Allergy The Allergy Center

Some Topics

Diagnosis of Allergy

The desire for simple, office or laboratory test for allergy is easy to understand, but difficult to fulfill. No single test will ever reveal the complex and variable nature of allergic reactivity. The lack of specific tests for different kinds of allergy have hindered progress in this field.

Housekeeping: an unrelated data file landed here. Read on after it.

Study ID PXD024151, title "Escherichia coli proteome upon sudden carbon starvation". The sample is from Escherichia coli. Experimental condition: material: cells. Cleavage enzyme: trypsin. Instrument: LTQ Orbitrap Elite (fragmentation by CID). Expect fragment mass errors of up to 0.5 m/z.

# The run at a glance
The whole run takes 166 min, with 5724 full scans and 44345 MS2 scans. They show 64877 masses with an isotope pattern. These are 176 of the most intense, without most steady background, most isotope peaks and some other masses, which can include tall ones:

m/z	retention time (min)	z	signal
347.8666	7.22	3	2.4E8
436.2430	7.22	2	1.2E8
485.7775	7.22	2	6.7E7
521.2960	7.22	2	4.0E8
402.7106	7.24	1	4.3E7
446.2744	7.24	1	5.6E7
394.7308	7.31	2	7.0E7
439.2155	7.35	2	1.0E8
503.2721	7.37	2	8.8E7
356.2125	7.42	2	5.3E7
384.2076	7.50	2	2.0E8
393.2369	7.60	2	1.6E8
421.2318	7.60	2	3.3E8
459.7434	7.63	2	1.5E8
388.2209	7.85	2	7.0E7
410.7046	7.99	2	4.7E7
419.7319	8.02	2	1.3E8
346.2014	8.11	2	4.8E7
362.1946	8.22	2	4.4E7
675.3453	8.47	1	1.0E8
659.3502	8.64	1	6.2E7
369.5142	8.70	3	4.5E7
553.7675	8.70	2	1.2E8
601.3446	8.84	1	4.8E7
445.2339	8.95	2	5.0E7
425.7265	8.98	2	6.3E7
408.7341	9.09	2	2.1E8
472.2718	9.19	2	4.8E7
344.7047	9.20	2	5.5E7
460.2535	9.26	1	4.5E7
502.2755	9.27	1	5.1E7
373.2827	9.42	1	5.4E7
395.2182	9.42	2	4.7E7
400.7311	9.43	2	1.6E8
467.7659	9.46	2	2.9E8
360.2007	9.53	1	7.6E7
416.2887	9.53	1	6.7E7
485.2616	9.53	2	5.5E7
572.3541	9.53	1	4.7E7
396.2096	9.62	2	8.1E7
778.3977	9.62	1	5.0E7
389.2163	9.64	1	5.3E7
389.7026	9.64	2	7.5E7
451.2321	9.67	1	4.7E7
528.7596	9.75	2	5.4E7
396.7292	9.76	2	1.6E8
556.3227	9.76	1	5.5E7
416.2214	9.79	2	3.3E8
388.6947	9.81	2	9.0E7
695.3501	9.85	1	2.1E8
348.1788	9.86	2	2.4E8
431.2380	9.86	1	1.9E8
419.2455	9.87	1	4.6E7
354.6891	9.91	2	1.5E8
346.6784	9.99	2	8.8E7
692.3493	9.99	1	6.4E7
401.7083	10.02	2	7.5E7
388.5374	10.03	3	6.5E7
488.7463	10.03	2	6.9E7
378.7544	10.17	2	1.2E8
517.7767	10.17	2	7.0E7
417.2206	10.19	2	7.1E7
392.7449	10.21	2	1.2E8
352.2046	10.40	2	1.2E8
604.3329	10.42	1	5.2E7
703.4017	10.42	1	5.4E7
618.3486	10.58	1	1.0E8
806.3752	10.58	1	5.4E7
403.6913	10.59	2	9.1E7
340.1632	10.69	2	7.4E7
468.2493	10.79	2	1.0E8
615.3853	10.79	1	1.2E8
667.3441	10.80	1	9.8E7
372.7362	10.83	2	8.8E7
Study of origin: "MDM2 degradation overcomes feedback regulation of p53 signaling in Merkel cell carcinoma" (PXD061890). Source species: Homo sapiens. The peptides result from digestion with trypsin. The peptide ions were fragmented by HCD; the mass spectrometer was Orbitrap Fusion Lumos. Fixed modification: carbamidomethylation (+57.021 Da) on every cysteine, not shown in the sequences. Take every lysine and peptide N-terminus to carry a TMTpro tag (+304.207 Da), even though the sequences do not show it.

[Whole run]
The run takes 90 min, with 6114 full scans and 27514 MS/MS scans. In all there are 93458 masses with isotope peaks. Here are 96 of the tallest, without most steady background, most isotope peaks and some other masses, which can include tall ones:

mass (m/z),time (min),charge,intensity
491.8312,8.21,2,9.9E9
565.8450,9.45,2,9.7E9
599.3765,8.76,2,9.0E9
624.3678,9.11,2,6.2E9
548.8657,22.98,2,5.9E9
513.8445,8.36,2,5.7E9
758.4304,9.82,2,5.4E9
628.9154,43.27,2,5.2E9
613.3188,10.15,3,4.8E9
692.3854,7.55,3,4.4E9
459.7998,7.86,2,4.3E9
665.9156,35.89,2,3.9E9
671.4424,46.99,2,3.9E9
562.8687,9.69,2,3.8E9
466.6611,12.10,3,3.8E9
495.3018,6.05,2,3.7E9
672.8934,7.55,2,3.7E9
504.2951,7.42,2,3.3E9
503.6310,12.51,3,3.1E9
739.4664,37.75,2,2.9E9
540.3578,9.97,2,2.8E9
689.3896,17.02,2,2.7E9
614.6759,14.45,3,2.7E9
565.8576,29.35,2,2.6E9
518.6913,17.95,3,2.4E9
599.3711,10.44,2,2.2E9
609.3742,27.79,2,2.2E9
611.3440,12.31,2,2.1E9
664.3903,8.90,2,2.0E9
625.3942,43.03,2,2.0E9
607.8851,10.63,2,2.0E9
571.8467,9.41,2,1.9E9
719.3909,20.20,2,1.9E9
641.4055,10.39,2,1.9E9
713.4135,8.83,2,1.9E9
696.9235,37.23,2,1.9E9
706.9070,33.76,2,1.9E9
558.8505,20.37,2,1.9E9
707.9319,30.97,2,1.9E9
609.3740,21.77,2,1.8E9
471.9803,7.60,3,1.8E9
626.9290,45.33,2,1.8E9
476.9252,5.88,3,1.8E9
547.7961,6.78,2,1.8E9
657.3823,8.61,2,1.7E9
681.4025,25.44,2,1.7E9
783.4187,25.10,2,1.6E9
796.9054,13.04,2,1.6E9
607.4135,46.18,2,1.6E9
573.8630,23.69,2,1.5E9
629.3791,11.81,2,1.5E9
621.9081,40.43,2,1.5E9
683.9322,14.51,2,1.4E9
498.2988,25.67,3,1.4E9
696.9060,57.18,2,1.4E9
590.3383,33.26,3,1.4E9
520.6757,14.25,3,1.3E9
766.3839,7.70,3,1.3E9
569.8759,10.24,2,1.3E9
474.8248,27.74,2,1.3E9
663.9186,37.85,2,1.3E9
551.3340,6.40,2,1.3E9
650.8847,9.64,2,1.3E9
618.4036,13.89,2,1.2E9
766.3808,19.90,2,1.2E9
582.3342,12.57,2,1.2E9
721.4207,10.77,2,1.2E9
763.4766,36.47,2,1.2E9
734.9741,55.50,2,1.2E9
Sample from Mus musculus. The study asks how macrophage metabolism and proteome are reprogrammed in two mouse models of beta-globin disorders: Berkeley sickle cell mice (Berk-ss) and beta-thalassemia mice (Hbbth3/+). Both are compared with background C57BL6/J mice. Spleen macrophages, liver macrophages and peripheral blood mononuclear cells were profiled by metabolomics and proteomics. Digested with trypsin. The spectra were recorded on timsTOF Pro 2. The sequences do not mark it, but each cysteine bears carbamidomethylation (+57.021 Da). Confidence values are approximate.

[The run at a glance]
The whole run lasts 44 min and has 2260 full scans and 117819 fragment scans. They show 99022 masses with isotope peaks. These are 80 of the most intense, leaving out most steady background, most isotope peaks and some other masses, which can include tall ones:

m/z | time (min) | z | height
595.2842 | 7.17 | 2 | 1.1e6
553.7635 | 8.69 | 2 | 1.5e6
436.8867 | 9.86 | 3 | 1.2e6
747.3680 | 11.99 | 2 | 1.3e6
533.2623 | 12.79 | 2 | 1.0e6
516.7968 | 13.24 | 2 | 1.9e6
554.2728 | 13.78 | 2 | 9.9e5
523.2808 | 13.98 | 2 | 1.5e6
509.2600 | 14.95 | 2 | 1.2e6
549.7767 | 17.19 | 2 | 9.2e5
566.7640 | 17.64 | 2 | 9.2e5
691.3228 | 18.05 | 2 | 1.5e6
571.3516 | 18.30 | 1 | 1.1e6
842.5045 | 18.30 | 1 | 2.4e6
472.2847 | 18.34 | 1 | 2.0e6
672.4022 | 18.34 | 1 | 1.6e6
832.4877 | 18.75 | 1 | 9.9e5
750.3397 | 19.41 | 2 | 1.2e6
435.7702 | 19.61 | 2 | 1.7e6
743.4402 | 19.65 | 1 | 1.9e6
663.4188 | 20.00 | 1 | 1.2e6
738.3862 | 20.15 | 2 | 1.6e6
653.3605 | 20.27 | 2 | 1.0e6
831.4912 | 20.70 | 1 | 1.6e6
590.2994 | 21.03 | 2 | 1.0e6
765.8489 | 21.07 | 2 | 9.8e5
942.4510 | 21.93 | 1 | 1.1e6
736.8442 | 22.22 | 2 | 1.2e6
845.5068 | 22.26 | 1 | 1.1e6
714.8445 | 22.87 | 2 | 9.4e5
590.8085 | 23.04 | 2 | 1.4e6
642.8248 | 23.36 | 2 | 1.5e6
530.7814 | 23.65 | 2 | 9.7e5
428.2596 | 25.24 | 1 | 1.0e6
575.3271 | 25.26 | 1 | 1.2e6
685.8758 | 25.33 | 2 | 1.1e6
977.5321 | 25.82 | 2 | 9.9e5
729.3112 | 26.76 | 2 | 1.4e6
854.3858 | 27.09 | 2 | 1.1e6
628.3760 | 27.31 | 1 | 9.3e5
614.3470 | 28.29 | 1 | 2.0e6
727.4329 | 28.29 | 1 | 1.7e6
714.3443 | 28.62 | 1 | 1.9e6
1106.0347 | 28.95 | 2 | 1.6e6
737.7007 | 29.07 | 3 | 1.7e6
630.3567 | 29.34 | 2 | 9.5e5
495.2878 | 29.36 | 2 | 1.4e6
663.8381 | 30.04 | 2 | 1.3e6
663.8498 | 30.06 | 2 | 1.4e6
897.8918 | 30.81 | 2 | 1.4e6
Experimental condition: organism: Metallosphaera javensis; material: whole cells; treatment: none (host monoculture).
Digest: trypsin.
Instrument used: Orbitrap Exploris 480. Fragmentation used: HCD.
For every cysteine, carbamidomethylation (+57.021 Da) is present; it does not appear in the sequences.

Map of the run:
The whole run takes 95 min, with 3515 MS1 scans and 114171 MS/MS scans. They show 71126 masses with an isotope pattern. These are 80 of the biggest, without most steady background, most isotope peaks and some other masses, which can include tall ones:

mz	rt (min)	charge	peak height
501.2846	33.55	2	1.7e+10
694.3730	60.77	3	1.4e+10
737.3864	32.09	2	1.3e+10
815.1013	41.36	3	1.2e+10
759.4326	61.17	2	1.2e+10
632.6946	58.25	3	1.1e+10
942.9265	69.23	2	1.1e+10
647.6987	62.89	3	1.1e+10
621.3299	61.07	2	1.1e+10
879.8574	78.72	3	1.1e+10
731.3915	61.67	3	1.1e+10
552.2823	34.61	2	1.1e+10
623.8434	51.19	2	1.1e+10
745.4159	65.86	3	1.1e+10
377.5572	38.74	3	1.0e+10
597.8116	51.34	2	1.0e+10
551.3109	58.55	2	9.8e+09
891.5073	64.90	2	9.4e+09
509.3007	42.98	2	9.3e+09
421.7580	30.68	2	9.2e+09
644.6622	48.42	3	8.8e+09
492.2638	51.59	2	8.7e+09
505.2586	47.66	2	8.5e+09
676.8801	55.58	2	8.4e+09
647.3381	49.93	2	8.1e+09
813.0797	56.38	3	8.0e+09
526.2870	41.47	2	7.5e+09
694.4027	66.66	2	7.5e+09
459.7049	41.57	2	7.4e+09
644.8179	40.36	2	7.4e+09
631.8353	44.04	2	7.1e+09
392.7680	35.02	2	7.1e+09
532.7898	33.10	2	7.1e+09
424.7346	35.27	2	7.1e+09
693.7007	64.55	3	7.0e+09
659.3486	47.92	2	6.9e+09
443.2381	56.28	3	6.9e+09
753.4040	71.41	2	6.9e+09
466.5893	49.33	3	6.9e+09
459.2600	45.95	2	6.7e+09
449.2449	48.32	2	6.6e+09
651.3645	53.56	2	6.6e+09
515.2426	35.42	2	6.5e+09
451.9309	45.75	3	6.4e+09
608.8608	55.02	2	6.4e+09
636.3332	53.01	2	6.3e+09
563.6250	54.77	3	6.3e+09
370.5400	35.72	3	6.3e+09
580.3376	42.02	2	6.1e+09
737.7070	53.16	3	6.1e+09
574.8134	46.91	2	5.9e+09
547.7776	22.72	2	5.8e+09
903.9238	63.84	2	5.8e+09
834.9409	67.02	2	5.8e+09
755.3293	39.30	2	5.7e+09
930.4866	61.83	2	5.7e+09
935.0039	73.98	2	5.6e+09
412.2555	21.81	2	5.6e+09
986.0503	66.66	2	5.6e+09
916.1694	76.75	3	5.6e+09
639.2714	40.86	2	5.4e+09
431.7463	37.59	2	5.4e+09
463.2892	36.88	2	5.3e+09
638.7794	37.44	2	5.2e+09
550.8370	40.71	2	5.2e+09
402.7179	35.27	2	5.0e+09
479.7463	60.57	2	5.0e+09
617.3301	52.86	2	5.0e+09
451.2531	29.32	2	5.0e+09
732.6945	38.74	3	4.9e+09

Skin tests are best used to diagnose airborne allergens which cause hay fever.  There is a convenient correlation between nose-reactive IgE and skin-reactive IgE . By introducing tiny amounts of suspected antigens into the skin, a local wheal and flare reaction, similar to a mosquito bite, is produced if reactive IgE is present on skin mast cells. The association of hay fever and some asthma, and skin tests with allergy practice was further confirmed by the relative success of "allergy shots". These shots came to characterize the allergist's office; other aspects of allergy practice often were neglected.  Allergy shots are immunological treatments. The immune response to any reactive substance can be modified by giving repeated challenges of the reactive substances. Serum assays of IgE antibodies are useful in diagnosing type 1 food allergy. In a study of patients with asthma, and atopic dermatitis, plasma histamine and tryptase levels rose in the group with immediate reactions to food challenges. An elevated plasma tryptase level is thought to indicate mast cell activation. The authors noted subjects who had delayed symptoms - diarrhea at 4 hours, erythema and urticaria and 8 hours, and exacerbation of atopic dermatitis at 24 hours had slow or low histamine responses with no tryptase elevation.